Mike Kueber's Blog

April 8, 2015

John Saunders is rooting for the home team

Filed under: Culture,Media,Sports — Mike Kueber @ 9:41 pm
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This week on The Sports Reporters, John Saunders’s “Parting Shot” consisted of his lament that there were no black coaches in the Final Four and only one in the Sweet Sixteen. According to Saunders, this development is not a mere aberration. Rather, it is a reflection of a disturbing trend in college basketball – i.e., the return of racial discrimination. How else would you explain that during the last decade, the percentage of black coaches decreased from 25% to 22%? (Maybe the fact that blacks comprise on 13% of America has something to do with that.) How else would you explain that twelve black coaches had been fired this year alone? (Maybe they didn’t win enough games.)

I don’t begrudge a black man for rooting for black coaches. I was rooting for Wisconsin because it started four white guys while the other three teams had none, and I wanted the Wisconsin players to show that white men could play winning basketball. I considered the Wisconsin players to be underdogs, and I suppose Saunders continues to think of black coaches as underdogs, too, even though they have had and continue to have plenty of opportunity to prove their merit.

If I were famous, however, I suspect that my rooting for the white team would be challenged by many as racist, whereas Saunders’s statement sailed by without any concern.

Of course, Saunders has a history of this. A few months ago, he was euphoric over a Chicago little-league team, Jackie Robinson West, winning a national championship because it was all-black. Again, this is rooting for the underdog. Unfortunately, the team was stripped of the title a few months later because of illegal recruiting.

No one will accuse Saunders of being politically correct, but, of course, he is.

April 6, 2015

Real men don’t get offended

Filed under: Culture,Law/justice — Mike Kueber @ 2:36 am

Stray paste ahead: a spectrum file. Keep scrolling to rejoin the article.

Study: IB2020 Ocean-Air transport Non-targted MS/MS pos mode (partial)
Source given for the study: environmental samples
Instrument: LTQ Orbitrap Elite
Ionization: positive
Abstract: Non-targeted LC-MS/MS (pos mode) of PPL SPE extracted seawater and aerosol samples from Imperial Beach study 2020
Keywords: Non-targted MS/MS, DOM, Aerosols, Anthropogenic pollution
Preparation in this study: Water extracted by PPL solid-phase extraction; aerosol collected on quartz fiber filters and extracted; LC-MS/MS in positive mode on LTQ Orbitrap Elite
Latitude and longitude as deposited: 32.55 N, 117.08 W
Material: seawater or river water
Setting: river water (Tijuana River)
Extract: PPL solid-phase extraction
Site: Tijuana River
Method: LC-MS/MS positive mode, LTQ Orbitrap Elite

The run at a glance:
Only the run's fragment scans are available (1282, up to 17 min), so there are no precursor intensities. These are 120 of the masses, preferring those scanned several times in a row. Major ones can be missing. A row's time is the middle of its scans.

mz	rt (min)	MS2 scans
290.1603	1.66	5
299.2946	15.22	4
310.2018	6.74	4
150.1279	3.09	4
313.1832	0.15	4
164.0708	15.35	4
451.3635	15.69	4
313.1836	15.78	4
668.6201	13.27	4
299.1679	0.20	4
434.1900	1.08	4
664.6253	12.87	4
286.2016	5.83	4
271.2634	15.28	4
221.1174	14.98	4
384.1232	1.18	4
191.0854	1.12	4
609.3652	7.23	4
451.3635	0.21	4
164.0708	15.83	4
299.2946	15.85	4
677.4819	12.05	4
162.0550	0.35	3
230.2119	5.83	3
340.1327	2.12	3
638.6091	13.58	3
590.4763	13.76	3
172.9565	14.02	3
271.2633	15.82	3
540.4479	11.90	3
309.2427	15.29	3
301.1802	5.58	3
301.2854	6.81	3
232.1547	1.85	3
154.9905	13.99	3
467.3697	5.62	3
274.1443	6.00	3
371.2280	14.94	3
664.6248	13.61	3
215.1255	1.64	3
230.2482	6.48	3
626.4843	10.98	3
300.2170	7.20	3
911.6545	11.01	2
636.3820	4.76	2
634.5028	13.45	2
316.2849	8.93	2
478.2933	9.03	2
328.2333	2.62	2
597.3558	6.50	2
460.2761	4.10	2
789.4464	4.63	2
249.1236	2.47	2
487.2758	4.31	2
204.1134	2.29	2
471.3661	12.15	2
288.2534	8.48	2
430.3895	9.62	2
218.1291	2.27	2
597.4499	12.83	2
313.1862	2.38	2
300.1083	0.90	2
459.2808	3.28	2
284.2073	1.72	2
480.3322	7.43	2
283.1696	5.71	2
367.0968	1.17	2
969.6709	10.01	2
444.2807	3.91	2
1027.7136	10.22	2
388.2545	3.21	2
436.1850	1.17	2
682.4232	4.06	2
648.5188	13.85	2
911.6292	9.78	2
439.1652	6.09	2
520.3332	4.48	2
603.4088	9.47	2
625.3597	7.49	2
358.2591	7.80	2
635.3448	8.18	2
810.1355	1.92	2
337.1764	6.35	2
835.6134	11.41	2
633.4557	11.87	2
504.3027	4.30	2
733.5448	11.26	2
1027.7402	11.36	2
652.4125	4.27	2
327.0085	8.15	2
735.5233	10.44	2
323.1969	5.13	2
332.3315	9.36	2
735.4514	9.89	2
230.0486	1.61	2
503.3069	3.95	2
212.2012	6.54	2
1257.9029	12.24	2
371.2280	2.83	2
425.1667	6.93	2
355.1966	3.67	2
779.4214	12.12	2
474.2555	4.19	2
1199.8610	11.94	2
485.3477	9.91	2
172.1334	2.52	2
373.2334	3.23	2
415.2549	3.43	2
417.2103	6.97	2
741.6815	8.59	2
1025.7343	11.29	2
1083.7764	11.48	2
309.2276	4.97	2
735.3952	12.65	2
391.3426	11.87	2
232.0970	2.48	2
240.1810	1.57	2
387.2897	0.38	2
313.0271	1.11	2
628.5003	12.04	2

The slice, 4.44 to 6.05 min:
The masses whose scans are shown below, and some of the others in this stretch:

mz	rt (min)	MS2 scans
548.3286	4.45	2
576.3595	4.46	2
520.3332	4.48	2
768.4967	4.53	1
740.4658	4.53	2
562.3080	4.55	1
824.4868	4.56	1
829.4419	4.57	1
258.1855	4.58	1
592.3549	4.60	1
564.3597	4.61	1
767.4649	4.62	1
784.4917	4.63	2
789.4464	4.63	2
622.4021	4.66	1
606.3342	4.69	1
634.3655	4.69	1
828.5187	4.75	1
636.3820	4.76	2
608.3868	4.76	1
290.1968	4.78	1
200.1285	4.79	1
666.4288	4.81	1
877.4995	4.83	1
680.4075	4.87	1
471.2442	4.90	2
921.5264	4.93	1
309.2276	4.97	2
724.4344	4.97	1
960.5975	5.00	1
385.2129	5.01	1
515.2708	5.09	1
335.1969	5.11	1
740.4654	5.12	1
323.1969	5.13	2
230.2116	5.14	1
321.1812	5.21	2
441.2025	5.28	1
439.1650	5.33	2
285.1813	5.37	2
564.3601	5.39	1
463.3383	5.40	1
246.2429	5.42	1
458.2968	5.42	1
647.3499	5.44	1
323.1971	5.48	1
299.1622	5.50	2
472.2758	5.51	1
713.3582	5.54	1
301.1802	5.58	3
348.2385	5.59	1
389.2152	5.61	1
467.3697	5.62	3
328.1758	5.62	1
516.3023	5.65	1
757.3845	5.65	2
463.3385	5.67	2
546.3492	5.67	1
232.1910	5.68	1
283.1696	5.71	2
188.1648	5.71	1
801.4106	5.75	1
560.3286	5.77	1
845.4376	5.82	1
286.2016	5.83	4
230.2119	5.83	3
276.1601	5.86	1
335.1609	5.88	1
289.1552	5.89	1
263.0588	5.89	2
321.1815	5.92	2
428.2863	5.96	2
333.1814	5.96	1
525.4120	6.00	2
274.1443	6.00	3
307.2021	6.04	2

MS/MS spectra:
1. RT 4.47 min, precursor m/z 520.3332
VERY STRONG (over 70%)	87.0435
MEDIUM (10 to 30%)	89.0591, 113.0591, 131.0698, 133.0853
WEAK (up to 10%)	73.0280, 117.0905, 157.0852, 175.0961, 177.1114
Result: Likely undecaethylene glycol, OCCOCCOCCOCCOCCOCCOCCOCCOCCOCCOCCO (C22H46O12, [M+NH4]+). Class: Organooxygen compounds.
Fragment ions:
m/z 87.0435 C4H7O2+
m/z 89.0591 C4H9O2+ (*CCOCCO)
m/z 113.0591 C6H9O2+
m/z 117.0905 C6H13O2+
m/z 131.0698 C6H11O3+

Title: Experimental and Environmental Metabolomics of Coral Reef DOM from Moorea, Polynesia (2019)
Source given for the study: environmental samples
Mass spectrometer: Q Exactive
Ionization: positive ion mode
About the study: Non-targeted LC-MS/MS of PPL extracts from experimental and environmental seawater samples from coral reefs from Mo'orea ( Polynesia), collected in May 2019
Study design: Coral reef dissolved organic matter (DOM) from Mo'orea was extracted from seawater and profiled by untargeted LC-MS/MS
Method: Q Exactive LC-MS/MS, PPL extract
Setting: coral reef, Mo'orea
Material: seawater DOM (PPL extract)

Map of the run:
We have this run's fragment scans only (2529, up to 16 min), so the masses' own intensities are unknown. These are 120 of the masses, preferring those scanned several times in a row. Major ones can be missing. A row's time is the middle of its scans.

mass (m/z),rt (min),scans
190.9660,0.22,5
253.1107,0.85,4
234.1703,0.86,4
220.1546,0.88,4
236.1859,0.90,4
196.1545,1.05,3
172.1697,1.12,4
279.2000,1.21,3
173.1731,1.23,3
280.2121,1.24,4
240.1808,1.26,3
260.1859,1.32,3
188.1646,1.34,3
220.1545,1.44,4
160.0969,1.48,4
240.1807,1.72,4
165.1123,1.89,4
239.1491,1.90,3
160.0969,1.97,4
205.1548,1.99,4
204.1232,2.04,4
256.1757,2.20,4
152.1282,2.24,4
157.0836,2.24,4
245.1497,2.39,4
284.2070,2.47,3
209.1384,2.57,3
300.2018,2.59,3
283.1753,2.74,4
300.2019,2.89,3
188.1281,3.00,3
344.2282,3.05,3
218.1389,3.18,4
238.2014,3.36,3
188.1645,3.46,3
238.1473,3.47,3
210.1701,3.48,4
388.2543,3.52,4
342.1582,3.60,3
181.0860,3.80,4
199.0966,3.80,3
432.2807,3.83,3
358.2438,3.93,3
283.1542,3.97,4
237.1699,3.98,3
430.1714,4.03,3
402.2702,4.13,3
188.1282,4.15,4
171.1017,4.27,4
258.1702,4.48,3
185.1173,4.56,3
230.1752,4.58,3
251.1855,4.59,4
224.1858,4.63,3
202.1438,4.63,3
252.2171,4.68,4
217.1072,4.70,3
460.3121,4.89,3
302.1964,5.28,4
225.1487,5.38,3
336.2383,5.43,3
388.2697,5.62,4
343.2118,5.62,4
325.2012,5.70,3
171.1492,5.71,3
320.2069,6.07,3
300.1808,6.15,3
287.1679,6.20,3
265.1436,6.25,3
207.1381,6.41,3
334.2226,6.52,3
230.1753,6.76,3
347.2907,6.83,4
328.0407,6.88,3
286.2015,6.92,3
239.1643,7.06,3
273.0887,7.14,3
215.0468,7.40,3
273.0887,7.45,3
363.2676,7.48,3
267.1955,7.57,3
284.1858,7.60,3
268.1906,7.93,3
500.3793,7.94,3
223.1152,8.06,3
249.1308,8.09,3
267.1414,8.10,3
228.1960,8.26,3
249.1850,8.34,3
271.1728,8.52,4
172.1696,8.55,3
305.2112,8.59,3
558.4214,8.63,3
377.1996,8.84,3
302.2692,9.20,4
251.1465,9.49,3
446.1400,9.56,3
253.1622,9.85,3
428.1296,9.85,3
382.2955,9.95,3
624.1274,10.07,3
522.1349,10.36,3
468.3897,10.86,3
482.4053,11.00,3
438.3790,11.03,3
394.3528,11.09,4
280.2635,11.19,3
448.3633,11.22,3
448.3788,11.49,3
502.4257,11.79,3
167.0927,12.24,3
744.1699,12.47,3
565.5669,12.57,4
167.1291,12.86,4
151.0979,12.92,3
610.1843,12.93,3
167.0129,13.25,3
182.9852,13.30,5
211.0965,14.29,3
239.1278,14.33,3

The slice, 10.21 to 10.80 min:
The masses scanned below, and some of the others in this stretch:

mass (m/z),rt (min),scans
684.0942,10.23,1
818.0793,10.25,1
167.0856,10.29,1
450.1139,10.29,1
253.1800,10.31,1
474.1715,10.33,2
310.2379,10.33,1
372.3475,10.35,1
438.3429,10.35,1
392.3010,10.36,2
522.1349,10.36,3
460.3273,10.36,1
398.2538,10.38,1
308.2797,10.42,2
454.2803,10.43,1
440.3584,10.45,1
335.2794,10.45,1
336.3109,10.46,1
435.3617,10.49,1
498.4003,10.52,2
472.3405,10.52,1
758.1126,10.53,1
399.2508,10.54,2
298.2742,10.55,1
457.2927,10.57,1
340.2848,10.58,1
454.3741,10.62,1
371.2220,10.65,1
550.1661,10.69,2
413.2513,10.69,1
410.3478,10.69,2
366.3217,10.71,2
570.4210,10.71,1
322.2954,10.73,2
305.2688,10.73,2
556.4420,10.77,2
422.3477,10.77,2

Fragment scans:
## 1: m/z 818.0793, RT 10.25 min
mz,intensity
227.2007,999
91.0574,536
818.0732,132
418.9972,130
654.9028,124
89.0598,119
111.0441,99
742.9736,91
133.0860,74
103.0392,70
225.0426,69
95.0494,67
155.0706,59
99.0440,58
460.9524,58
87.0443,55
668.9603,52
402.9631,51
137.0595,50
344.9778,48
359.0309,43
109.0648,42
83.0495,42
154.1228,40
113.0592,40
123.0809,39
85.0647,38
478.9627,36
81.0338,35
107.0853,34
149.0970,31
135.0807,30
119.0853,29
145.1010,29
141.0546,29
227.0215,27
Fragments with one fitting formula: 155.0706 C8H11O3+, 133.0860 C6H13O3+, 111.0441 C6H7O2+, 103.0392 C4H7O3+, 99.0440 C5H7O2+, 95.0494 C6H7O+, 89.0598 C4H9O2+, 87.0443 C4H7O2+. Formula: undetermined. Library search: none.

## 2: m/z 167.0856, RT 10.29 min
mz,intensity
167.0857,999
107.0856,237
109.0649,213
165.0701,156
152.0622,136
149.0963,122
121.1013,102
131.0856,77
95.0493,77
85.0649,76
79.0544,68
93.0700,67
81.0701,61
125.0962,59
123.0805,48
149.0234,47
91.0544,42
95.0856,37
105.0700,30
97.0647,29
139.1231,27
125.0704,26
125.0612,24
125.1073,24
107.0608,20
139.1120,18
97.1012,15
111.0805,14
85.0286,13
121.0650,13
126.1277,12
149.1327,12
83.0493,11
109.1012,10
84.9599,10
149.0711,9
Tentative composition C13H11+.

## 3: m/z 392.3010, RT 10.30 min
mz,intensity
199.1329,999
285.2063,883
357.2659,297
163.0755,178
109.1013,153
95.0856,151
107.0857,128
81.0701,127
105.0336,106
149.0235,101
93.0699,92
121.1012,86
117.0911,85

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Unfortunately, the big news following Wisconsin’s upset of Kentucky last night hasn’t been the game, but rather the post-game conduct of the Kentucky players and fans. Although post-game riots are usually the province of the winning team’s fan, in this case it was the sore-loser fans in Lexington.

But the Kentucky players were even worse sore losers. Three of the players walked off the floor without the traditional handshake and one of them during a press conference responded to a question about Wisconsin star Frank Kaminsky by uttering under his breath, “Fuck that niga.”

Not surprisingly, the utterance did not result in a media firestorm. Instead the media quickly moved past the incident and pivoted first to Andrew Harrison’s apology and next to Kaminsky easy acceptance of the apology.

Kudos to Kaminsky. As argued in a column that my brother Kelly recently posted on Facebook, real men don’t get offended.

As for any consequences to Harrison, Kentucky coach Calipari was asked if that were being considered and he responded with, “Nah.”

And when a Yahoo columnist Dan Wetzel pondered the incident, he quickly concluded that this was a racist incident:

  • “Harrison’s comment, while a racial slur, likely wasn’t rooted in racial anger anyway. This was immaturity and embarrassment. He wasn’t creative enough to put Kaminsky down any other way, so he fell to the lowest rung on the ladder, a rather absurd one too since, as noted, Kaminsky is white.  Still, apologies should count, so let that one. If Kaminsky said he’s good with it – not that the victim here usually has much choice – then so be it. Turning Harrison into a piñata for varying forces on acceptable racial language doesn’t seem reasonable either. This really wasn’t about race.”